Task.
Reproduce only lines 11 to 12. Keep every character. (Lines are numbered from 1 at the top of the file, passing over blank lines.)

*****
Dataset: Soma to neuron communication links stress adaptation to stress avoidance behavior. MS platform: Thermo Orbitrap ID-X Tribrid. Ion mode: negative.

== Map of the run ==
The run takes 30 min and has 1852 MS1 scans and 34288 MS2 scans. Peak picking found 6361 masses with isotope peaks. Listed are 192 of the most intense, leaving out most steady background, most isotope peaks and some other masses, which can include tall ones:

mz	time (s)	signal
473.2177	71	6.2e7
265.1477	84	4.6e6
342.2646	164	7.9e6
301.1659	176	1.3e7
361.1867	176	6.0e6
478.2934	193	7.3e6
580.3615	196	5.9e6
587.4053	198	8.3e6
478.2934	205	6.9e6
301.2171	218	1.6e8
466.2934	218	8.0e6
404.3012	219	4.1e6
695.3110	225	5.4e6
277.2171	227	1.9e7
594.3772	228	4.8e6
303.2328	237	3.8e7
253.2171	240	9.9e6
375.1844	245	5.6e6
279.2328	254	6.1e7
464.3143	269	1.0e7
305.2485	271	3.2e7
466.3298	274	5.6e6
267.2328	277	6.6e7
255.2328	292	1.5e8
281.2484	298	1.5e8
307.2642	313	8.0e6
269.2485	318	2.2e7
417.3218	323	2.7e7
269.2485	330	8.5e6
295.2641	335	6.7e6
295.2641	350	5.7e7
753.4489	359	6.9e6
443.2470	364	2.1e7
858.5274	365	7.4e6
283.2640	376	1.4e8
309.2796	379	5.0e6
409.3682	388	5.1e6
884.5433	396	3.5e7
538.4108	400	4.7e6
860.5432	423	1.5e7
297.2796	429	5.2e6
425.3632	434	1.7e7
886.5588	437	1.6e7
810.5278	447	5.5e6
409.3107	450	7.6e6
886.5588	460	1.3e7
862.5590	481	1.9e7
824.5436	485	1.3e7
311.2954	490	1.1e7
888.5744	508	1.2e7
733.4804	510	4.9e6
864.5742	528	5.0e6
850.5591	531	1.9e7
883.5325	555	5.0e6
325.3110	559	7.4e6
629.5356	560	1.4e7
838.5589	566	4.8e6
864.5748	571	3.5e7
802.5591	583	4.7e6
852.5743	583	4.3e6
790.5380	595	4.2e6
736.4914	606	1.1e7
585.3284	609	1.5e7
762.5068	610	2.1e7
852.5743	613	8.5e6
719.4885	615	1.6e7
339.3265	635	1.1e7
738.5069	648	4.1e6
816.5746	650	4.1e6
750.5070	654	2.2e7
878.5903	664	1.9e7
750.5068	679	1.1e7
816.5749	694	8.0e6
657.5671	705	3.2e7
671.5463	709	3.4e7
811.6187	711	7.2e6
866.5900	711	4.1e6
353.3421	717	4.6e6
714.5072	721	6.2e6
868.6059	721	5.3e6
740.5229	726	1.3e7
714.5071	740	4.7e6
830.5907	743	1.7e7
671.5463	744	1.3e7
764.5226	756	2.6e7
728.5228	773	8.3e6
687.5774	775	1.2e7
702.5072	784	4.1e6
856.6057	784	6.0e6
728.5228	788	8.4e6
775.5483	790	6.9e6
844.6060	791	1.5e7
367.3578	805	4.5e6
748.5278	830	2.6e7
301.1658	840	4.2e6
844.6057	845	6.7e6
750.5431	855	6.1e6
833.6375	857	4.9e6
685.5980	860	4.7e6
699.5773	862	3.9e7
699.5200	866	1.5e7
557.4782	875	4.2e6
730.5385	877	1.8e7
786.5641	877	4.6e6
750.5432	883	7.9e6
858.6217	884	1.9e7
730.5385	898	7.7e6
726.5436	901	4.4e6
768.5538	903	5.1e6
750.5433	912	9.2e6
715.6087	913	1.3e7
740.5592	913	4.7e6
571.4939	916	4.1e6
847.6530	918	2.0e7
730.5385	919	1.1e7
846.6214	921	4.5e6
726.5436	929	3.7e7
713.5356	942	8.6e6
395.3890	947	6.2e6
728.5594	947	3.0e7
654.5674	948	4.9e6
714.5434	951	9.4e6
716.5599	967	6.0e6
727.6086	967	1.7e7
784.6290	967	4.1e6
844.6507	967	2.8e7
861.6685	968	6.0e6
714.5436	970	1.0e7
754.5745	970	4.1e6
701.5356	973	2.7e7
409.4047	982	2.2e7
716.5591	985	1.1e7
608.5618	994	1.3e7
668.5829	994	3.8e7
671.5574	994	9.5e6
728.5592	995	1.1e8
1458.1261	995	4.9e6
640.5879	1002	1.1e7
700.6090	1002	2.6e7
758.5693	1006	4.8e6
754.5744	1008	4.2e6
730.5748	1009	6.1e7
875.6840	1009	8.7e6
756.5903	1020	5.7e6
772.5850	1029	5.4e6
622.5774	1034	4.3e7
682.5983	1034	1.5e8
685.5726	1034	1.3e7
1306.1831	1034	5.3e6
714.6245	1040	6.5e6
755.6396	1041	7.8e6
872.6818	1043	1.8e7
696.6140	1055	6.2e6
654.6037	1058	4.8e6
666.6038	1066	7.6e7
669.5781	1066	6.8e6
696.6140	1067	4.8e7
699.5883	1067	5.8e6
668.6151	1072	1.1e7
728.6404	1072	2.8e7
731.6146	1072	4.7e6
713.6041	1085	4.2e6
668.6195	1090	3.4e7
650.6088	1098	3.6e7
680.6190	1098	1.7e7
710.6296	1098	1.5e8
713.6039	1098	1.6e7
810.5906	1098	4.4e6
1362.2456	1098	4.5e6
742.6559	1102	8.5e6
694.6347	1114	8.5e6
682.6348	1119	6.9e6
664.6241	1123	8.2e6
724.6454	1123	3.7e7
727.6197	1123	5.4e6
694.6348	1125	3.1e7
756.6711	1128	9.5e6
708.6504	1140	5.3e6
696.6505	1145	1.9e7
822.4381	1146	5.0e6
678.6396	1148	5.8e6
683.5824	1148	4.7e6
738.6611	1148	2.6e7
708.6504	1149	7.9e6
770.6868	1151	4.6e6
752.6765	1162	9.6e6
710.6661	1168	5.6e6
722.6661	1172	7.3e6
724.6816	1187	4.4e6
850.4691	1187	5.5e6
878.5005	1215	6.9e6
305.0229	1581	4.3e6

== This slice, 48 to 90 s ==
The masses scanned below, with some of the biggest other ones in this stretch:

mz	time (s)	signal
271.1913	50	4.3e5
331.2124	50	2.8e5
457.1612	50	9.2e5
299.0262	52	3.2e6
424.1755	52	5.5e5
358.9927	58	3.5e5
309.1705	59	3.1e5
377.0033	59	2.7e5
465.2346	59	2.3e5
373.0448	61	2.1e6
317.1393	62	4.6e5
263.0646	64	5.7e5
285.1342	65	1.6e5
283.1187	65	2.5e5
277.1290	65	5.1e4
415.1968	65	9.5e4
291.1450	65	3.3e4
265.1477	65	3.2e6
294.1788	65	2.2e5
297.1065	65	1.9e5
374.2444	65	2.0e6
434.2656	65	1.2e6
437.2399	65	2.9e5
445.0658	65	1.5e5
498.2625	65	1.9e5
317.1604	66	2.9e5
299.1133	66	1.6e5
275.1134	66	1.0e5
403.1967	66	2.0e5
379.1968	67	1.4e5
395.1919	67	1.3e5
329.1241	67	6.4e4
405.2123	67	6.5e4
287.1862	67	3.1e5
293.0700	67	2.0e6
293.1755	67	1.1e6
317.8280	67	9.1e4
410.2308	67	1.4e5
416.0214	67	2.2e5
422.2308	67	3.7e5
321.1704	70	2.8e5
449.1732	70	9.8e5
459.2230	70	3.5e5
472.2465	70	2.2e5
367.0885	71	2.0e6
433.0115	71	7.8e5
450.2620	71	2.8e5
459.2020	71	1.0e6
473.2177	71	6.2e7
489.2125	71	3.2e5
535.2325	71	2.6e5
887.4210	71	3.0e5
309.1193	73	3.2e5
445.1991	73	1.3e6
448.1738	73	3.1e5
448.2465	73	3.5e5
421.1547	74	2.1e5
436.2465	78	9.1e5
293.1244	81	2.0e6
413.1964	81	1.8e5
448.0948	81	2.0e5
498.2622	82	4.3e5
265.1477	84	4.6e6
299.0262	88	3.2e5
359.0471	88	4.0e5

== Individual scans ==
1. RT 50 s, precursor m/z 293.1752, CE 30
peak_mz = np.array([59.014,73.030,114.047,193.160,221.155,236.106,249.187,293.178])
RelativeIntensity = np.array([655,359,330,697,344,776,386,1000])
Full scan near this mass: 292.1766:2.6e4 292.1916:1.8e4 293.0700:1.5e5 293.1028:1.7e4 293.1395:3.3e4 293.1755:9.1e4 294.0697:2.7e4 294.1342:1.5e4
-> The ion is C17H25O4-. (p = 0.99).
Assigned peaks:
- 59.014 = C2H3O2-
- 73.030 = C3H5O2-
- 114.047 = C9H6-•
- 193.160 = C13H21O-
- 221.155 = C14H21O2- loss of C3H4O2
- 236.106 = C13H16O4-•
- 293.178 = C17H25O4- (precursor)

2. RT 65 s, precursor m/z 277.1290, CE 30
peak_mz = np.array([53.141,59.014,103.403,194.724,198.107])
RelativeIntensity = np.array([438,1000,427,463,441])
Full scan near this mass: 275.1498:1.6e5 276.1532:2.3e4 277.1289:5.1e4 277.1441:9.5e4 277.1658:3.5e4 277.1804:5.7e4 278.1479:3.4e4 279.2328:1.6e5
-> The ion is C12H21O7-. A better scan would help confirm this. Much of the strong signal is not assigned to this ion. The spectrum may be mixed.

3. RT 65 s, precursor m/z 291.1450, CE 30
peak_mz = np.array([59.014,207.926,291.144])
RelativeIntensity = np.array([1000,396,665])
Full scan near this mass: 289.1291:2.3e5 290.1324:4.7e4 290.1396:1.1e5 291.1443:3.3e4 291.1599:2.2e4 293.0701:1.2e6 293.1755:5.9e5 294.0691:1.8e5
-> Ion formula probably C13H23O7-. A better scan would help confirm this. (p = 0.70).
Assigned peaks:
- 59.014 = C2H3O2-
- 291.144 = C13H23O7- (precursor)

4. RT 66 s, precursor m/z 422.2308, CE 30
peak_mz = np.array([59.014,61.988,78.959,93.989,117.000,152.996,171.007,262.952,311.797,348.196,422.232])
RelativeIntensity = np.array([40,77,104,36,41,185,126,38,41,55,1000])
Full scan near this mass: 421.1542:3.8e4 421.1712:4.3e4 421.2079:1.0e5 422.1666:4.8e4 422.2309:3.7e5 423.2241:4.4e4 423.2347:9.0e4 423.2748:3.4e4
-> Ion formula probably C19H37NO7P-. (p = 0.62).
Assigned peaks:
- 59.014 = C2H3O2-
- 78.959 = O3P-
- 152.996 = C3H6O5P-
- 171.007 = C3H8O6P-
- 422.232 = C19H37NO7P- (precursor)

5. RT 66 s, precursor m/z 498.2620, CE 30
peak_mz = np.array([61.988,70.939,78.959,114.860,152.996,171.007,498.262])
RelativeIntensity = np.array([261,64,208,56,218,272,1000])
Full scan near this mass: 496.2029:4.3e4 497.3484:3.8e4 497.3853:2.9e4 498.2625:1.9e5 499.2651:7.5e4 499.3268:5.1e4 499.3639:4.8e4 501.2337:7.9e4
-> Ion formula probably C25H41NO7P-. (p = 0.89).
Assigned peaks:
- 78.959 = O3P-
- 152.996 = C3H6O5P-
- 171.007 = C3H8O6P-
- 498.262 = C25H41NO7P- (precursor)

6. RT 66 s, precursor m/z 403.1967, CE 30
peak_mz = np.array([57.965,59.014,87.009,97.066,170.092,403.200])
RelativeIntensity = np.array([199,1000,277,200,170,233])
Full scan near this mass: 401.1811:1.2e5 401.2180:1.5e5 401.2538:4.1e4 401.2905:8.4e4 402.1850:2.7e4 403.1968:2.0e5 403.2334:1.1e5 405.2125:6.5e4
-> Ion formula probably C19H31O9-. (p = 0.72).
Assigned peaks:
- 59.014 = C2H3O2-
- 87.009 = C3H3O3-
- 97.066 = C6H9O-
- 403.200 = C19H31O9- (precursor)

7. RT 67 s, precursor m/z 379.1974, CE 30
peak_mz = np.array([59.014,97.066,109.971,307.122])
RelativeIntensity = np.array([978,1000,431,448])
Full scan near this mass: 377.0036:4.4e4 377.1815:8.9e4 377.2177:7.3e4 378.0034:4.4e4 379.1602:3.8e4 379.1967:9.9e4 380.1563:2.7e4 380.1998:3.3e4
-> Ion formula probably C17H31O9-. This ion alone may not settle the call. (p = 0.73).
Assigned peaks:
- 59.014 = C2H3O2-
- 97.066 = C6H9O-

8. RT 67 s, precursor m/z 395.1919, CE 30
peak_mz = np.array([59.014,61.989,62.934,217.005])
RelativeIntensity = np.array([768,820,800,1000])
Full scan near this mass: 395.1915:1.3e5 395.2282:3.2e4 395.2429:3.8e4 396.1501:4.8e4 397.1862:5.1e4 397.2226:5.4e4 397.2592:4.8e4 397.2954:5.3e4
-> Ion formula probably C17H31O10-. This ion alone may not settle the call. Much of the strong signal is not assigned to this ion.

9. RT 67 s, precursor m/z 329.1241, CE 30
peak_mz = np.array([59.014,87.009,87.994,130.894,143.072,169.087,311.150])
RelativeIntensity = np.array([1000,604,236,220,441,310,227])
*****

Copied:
580.3615	196	5.9e6
587.4053	198	8.3e6